Security Levels

National Terrorism Advisory System (NTAS) check current status

Carrabasset, 1924
WAT-55


Carrabasset: a stream in Franklin and Somerset Counties, Maine.


Builder: Staten Island Shipbuilding Company, Port Richmond, New York

Length: 155' 10"

Beam: 30' 

Draft: 17' 6 1/2"

Displacement: 1,133 tons

Cost: $220,845 (estimated)

Launched: 12 June 1919

Commissioned: 13 October 1924 (USCG)

Decommissioned: 26 July 1946

Disposition: 

Machinery: Triple-expansion steam engine; 2 Scotch boilers; 1,800 HP; single propeller

Performance:

          Maximum Speed: 13 knots
          Economic/Cruising Speed: 9.3 knots; 5,300 mile range (1945) 

Complement: 44

Electronics: SF detection radar (1945)

Armament: 2 x 1-pounders (1924)
                    1 x 3"/50; 2 x 20mm/80 (1945)


Cutter History:

Carrabasset was built of composite construction for the Navy as one of the Bagaduce-class auxiliary fleet tug.  She was launched on 12 June 1919 by Staten Island Shipbuilding Co., Port Richmond, New York and was commissioned on 30 June 1920, Lieutenant (junior grade) G. O. Augustine in command.  She reported to Train, Atlantic Fleet.  From 10 September to 21 November 1920, Carrabasset sailed between New York, Charleston, and Norfolk on towing duty.  Early in 1921 she sailed to the Caribbean for that year's fleet concentration and large scale maneuvers of ships from both Atlantic and Pacific.  Returning to Norfolk 26 April, she alternated service with battleships off Hampton Roads, and with fleet units at New York.  Service along the Atlantic coast and in the Caribbean, highlighted by her rescue of Arethusa (AO-7) on 21 January 1922, continued until she was decommissioned at Norfolk 27 March 1922. she was transferred to the Treasury Department for use by the Coast Guard 24 May 1924.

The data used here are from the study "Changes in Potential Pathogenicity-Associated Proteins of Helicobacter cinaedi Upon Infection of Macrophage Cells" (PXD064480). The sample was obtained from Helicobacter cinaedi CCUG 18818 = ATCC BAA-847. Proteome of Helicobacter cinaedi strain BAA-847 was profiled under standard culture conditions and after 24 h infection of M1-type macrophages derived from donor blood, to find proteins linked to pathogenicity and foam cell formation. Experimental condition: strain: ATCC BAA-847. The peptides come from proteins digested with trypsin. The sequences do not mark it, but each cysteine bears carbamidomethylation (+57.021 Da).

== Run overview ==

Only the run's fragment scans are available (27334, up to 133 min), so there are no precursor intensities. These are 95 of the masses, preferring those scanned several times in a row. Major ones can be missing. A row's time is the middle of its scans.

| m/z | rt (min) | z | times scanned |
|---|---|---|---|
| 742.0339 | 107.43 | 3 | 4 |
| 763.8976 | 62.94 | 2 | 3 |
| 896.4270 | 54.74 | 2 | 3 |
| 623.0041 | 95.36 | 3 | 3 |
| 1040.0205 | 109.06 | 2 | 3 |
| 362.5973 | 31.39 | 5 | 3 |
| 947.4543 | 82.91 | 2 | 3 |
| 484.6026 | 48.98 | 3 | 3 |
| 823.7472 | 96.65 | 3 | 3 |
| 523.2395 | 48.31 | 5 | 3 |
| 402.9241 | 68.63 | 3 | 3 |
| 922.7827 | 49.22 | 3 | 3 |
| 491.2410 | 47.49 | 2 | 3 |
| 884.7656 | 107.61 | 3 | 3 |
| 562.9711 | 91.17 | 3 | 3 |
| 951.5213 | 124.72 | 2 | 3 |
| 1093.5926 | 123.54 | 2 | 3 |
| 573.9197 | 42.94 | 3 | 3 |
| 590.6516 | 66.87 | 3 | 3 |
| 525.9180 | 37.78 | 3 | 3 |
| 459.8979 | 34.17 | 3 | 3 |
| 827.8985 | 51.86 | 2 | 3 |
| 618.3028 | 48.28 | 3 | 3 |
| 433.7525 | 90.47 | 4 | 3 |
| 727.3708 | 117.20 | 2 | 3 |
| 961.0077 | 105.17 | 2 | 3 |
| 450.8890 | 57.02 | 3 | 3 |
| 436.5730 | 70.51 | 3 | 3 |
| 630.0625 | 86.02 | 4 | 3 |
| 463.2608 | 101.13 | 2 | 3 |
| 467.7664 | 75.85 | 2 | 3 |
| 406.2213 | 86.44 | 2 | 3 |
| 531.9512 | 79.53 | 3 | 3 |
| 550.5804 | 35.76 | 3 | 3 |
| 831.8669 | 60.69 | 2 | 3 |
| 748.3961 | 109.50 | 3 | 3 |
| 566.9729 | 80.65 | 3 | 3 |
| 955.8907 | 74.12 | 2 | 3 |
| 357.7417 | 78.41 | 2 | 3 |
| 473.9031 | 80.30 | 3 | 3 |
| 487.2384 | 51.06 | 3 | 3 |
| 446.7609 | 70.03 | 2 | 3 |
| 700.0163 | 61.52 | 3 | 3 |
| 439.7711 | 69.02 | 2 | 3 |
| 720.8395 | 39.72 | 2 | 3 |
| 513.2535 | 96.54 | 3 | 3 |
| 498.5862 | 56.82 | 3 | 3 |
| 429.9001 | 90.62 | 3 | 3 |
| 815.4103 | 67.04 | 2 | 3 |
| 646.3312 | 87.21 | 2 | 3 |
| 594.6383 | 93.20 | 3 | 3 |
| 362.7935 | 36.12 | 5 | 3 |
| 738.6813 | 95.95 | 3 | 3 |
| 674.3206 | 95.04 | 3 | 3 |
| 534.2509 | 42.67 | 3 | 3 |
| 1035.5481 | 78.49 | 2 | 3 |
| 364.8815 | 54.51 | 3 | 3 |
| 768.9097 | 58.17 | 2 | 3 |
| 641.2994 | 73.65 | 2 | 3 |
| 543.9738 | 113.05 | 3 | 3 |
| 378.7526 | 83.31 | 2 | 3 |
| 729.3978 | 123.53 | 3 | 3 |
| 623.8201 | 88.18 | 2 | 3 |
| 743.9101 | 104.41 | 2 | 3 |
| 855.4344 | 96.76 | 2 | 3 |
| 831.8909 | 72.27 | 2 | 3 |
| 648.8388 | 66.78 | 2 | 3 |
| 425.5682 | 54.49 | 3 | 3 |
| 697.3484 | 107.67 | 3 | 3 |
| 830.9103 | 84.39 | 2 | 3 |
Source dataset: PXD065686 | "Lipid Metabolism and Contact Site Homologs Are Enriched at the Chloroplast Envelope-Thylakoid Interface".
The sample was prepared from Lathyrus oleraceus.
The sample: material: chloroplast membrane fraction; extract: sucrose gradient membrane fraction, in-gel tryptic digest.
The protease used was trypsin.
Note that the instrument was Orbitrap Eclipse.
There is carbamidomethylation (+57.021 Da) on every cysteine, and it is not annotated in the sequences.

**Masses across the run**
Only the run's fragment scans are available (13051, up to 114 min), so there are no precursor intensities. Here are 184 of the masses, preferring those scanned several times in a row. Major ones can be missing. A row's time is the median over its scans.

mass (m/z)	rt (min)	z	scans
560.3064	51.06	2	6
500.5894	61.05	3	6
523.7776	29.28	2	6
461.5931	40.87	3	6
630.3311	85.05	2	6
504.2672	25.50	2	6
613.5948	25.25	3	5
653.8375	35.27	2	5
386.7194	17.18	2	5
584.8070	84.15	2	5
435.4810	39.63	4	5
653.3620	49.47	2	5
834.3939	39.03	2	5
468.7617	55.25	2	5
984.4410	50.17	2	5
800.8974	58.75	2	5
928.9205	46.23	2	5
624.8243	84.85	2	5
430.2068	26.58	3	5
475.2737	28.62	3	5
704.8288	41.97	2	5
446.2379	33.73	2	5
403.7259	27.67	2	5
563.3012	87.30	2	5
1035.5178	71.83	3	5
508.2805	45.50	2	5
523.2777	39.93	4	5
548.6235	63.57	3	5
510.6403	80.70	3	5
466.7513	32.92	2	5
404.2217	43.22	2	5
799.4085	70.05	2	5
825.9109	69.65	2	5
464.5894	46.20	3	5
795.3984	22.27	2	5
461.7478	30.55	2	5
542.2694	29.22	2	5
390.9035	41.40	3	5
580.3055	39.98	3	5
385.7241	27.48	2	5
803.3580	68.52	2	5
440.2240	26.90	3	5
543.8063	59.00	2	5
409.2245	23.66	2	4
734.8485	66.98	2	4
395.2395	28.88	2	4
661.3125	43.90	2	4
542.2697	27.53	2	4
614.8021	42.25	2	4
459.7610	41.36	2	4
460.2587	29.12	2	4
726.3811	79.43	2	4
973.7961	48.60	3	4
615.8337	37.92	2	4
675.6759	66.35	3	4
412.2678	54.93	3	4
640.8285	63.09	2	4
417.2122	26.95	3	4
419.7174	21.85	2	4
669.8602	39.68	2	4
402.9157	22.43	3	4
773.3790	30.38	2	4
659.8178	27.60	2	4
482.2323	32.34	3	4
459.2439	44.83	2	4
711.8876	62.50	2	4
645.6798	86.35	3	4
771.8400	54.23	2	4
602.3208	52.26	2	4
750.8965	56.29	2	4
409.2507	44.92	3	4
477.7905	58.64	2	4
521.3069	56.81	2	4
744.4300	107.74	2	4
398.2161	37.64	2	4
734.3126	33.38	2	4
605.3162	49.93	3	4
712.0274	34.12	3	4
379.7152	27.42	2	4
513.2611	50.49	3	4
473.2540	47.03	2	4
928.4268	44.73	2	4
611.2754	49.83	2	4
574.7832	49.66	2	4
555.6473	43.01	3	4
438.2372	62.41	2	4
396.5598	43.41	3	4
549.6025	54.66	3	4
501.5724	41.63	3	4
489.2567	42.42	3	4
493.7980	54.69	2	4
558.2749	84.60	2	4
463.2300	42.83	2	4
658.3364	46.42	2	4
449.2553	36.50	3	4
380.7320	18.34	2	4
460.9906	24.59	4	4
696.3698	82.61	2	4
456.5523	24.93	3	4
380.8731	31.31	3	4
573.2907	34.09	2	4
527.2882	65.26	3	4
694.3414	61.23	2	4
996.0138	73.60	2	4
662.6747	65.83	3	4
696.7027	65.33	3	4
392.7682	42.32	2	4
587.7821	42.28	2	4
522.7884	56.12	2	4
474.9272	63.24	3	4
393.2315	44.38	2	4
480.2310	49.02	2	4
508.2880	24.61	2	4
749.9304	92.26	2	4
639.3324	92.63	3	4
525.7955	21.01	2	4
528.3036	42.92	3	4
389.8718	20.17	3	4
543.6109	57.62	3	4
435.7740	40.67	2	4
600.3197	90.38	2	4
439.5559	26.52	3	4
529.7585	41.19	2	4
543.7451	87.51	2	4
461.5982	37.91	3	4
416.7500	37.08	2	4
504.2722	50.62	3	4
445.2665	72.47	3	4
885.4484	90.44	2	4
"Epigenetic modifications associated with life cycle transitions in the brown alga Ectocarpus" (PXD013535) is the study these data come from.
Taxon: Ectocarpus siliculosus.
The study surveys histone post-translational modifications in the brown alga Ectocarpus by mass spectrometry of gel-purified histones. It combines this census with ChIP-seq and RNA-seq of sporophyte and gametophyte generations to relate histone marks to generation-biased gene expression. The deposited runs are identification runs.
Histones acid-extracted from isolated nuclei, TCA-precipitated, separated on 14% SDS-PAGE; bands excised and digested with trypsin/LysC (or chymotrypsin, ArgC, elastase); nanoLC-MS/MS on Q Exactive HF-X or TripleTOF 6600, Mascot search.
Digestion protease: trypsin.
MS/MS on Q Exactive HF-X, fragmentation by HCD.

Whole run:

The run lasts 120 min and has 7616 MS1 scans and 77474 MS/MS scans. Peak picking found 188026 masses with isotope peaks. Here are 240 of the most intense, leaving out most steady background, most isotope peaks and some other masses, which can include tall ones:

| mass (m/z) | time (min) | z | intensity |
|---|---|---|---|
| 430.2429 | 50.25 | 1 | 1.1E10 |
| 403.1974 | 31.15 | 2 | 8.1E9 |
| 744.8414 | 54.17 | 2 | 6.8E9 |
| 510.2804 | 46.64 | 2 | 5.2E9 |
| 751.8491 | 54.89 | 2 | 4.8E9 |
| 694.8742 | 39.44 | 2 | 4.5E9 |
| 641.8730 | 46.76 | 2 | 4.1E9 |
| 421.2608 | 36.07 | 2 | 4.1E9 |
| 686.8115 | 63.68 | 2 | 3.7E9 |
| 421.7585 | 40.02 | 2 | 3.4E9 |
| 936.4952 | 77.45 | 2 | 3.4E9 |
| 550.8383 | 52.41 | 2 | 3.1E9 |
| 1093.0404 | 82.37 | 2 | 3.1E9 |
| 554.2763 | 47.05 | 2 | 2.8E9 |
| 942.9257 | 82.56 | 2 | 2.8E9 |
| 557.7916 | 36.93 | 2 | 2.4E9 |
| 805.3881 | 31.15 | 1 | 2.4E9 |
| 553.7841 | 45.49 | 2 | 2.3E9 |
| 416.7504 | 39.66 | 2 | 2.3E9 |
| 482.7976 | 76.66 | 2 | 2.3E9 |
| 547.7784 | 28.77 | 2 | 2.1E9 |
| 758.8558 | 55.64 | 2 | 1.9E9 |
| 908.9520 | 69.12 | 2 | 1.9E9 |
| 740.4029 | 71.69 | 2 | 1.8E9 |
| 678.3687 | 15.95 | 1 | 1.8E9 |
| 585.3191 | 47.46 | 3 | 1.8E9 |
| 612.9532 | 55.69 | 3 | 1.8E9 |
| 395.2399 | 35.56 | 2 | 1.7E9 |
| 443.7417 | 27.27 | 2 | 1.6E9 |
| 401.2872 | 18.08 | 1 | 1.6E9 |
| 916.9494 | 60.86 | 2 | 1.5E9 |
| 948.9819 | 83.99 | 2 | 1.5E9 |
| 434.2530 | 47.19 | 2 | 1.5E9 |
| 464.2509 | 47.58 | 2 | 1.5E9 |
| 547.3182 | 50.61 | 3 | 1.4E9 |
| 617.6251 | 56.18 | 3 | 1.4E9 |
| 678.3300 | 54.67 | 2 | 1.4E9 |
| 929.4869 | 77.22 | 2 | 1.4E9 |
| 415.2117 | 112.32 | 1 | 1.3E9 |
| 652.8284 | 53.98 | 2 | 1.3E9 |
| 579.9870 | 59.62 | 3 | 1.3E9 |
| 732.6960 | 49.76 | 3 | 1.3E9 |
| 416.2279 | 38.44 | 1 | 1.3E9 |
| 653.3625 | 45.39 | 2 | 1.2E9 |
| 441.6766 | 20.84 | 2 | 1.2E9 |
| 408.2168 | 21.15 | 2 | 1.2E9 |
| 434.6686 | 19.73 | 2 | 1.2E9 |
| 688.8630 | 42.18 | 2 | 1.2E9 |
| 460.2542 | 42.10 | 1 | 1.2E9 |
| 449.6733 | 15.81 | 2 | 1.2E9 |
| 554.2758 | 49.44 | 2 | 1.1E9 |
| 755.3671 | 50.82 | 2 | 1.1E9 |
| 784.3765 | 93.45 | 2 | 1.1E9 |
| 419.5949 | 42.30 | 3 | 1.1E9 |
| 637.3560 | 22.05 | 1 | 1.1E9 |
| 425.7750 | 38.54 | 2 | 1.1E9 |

She served at Norfolk, Virginia, Charleston, South Carolina, and New York on towing duty as one of three ocean-going tugs operated by the Coast Guard, through the 1920s and was then stationed at Port Everglades, Florida, in the mid-1930s and Curtis Bay, Maryland prior to World War II.

During the war, she was assigned to the Eastern Sea Frontier and operated out of Norfolk, Virginia.  She was decommissioned on 26 July 1946.


Sources:

Cutter History File.  USCG Historian's Office, USCG HQ, Washington, D.C.

Dictionary of American Naval Fighting Vessels, 

Donald Canney.  U.S. Coast Guard and Revenue Cutters, 1790-1935.  Annapolis, MD: Naval Institute Press, 1995.

Robert Scheina.  U.S. Coast Guard Cutters & Craft of World War II.  Annapolis, MD: Naval Institute Press, 1982.

U.S. Coast Guard.  Record of Movements: Vessels of the United States Coast Guard: 1790 - December 31, 1933.  Washington, DC: U.S. Government Printing Office, 1934; 1989 (reprint).


Last Modified 11/17/2014